2. Mystic Horse
Goble, P. (2003). Mystic horse. New York: HarperCollins Publishers.
Mystic Horse is prefaced by a full-page explanation of how the story came about, including some contextual historical background on the Pawnee people. It is also prefaced by references for not only the story but the designs for the illustrations. It is important, as he a white man telling stories of a different culture, for him to be transparent about the origins and validity of his inspiration.
The story tells of a boy and his grandmother, very poor, with no horse, and often excluded from the rest of the tribe because of it. However, the boy finds a dying horse, which turns out to be a mystical horse. The horse helps the boy and his people triumph in battle, ultimately gaining him the title of Boy Chief. The mystic horse brings a whole herd of horses to the people, and the boy and his grandmother are never poor again.
The illustrations, in ink, watercolor, and gouache, are striking. The palette includes lots of browns and blues, which suggest a strong contrast/coupling of earth and sky. Goble illustrates the sky much more in this book than in some of his books, in which he utilizes suggestive white space. One spread in particular in this book is one of my favorites of all of his illustrations. It is a two-page spread of the boy sitting alone on a mountaintop beneath a pouring sky. The text sits right on the blue of the sky, which is an inky swirl of both light and deep dark hues. Rain clouds, full of white lightning, dominate the page, delivering a striking storm of diagonal lines, which meet the perpendicular stones of the mountain, and cover the small, still figure of the boy cloaked in brown. It is a stunning, powerful image, full of hard straight lines, erratic lightning, and swirling action – a perfect illustrative companion for the grief that the boy is feeling over his dead horse.
3. Dream Wolf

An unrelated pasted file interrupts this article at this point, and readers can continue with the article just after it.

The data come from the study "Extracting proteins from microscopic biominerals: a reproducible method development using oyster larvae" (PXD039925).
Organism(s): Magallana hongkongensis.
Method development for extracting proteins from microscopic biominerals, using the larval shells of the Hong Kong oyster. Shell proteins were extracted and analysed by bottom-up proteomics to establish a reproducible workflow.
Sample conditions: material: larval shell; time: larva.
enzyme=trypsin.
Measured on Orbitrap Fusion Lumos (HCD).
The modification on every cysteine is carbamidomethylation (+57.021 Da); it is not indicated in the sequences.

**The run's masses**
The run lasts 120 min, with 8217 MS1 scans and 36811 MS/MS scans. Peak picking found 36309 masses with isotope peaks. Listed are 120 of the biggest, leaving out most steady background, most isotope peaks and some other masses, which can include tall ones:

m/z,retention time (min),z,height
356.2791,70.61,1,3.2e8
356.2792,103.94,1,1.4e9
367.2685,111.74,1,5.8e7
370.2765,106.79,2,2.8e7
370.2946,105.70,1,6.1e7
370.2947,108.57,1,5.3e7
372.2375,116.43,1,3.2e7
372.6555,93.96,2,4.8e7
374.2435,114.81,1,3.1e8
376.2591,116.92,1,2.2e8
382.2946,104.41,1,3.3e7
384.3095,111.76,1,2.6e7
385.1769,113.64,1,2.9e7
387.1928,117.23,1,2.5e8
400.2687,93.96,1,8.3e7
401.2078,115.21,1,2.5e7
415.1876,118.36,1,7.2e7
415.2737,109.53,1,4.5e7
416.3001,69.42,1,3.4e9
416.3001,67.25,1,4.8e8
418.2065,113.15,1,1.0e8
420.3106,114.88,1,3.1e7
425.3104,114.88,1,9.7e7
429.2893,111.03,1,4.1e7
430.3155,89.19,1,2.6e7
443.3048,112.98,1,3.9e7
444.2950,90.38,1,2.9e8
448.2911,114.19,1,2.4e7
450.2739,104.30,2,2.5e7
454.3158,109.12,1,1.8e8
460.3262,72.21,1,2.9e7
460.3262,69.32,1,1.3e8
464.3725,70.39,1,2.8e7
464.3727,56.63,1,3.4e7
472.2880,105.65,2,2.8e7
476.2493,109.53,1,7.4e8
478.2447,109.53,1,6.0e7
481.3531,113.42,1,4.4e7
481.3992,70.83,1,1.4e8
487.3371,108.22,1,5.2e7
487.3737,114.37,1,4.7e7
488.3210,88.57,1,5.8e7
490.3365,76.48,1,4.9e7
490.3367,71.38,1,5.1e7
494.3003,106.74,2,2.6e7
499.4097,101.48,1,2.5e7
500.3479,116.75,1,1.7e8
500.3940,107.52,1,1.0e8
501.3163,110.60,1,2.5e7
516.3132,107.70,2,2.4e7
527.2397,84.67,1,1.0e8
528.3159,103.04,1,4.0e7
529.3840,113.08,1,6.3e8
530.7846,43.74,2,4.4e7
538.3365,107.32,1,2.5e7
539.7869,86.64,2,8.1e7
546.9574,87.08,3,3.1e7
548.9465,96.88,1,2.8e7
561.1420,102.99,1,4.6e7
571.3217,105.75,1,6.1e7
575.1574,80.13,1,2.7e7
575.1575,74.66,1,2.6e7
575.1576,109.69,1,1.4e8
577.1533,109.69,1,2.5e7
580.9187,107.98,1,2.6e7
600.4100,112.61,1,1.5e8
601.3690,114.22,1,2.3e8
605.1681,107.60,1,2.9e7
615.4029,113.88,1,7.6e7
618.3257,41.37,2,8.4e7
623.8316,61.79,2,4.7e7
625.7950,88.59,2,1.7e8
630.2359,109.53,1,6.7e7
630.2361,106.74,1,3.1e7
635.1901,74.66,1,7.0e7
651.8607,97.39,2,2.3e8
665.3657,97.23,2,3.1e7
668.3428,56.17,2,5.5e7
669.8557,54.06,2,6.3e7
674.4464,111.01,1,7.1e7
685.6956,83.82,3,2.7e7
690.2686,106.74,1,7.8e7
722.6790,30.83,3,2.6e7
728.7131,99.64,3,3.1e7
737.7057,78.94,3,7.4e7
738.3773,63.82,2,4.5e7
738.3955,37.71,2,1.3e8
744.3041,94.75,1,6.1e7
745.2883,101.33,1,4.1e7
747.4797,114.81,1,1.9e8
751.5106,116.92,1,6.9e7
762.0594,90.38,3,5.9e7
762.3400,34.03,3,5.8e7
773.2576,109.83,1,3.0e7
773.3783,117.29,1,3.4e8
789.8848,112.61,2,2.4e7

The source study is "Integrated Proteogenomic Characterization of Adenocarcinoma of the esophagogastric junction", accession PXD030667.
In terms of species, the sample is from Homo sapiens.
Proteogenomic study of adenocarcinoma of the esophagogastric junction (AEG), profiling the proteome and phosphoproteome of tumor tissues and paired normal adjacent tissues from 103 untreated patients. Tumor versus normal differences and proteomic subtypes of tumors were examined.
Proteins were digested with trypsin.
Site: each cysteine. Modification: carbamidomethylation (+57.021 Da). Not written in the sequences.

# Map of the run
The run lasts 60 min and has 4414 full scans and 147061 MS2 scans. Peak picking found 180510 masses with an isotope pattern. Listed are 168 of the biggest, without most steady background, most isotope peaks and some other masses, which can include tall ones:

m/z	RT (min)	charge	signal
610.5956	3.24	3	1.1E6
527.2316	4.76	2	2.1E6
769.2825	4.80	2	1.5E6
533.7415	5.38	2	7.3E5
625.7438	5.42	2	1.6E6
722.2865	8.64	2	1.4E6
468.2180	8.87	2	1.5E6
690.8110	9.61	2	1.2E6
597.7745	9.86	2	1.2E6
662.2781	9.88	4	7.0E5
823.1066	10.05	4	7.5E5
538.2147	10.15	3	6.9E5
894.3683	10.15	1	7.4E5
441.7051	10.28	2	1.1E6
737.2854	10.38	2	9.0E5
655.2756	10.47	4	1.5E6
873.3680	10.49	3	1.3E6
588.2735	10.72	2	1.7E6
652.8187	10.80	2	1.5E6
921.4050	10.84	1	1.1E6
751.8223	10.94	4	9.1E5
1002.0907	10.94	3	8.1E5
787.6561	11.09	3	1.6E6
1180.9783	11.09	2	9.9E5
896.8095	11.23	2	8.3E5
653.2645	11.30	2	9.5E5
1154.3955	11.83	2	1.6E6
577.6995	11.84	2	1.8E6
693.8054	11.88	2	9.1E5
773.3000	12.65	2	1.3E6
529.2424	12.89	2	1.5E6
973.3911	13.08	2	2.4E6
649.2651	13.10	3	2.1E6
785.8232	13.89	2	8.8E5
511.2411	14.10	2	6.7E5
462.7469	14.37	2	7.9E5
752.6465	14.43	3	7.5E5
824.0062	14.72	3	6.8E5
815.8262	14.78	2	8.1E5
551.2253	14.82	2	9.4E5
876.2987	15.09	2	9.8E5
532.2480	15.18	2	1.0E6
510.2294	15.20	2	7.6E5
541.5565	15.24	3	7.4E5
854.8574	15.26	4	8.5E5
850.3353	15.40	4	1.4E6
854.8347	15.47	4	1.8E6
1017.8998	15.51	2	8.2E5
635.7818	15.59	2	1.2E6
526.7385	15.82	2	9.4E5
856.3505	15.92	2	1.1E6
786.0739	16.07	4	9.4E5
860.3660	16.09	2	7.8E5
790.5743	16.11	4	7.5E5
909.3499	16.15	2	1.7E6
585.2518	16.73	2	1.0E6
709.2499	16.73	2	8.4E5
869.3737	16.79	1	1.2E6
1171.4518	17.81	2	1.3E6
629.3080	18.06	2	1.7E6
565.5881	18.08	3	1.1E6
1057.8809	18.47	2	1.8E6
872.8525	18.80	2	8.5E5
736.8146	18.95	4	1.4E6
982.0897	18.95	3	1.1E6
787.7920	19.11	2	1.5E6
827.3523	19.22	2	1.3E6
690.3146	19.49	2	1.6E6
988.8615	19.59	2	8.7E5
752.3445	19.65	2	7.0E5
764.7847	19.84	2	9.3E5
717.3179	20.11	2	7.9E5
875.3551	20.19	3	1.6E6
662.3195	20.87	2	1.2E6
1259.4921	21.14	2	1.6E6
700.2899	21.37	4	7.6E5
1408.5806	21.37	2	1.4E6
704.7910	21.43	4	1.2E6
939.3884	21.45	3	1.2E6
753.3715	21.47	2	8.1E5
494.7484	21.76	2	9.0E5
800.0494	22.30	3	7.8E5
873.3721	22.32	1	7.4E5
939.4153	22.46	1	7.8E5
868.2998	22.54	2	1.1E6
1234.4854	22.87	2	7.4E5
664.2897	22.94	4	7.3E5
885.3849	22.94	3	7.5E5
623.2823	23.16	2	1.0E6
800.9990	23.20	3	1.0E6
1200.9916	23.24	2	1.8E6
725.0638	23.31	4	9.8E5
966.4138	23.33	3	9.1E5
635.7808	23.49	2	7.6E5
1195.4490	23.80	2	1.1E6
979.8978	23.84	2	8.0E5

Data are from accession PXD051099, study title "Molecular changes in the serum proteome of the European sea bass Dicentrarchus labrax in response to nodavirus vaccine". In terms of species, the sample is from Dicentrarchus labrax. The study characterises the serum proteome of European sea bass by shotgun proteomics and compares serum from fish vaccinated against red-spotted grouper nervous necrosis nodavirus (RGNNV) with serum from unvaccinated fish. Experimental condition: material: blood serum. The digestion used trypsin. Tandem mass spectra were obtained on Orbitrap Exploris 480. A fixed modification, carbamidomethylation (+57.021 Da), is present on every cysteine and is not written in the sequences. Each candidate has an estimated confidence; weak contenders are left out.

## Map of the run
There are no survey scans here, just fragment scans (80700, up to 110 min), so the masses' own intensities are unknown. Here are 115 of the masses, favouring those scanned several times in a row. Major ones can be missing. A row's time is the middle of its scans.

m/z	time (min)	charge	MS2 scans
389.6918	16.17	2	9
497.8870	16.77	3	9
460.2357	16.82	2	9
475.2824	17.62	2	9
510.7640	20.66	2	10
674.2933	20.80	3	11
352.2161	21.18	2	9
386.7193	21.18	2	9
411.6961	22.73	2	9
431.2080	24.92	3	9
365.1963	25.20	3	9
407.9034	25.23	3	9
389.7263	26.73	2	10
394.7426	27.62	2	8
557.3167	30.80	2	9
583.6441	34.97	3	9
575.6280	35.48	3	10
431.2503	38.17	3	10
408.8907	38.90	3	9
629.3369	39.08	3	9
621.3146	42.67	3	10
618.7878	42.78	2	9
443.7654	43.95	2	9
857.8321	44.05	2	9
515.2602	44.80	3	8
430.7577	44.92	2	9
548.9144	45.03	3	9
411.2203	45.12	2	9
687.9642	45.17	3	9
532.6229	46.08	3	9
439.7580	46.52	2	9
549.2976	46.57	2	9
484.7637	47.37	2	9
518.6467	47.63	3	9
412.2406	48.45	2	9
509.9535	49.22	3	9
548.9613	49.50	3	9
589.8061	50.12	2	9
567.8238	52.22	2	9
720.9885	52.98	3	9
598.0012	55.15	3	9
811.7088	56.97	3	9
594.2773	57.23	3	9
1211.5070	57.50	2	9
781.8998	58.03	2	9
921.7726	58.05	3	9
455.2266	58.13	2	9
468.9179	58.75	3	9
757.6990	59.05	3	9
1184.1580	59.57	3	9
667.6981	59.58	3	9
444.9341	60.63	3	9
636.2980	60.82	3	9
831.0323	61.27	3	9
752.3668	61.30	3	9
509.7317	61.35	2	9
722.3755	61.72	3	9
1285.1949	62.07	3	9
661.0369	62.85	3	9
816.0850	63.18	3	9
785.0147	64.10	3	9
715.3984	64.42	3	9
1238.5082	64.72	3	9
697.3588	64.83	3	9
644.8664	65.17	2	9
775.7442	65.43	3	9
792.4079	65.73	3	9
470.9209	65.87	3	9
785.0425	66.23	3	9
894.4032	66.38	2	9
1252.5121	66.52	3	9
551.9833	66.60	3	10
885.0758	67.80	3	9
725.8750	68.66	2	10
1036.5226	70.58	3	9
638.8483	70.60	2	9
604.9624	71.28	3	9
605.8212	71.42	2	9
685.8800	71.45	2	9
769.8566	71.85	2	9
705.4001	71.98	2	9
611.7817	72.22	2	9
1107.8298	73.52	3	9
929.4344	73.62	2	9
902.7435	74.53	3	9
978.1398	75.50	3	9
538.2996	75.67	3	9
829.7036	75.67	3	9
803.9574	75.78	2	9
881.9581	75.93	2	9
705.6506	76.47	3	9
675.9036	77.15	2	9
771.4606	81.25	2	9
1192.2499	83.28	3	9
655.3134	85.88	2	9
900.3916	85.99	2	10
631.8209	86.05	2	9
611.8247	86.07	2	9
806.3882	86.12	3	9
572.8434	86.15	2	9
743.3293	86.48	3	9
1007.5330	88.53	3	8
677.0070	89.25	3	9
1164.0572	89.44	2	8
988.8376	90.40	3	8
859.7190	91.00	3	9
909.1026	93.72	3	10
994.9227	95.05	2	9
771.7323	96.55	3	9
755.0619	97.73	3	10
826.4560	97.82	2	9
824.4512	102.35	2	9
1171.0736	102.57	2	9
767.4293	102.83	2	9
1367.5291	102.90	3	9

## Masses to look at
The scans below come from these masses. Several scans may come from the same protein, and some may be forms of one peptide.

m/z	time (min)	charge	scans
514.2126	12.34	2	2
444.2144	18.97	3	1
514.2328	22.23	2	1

Goble, P. (1990). Dream wolf. New York: Bradbury Press.
As with most of Paul Goble’s books, Dream Wolf is prefaced with a brief statement explaining the inspiration behind the book. In this book, it addresses the close relationship that Indian people have had with dogs and wolves, and how that relationship does not exist in North America now. We have driven wolves into fearful hiding, and their absence in the greater scene of Creation is missed.
In this story, two children get lost on the hillside, and have to shelter in a cave. They are protected by a wolf, who helps them find their way home. In return he is honored the children’s people, and a close relationship between People and Wolf is established.
The illustrations in this book contain lots of greens, browns, and yellows, but are punctuated with blacks and blues and reds. Most of the pictures are scenes of nature, with seamlessly integrated human and animal figures. However, the first full page is a scene of blankets, humans, and tipis, which is less common in Paul Goble’s books. Most often, he focuses on the harmonious coexistence of humans, animals, and Earth. It is almost a treat to have a page focused on the more human designs of blankets and tipis and clothing. There is also a spread that is essentially all humans. This is also not as common, and is again, a busy visual treat to see a vast array of clothing designs and patterns. There is also a lot of diagonal visual movement, suggesting not just a physical or narrative forward motion, but some kind of urgent action.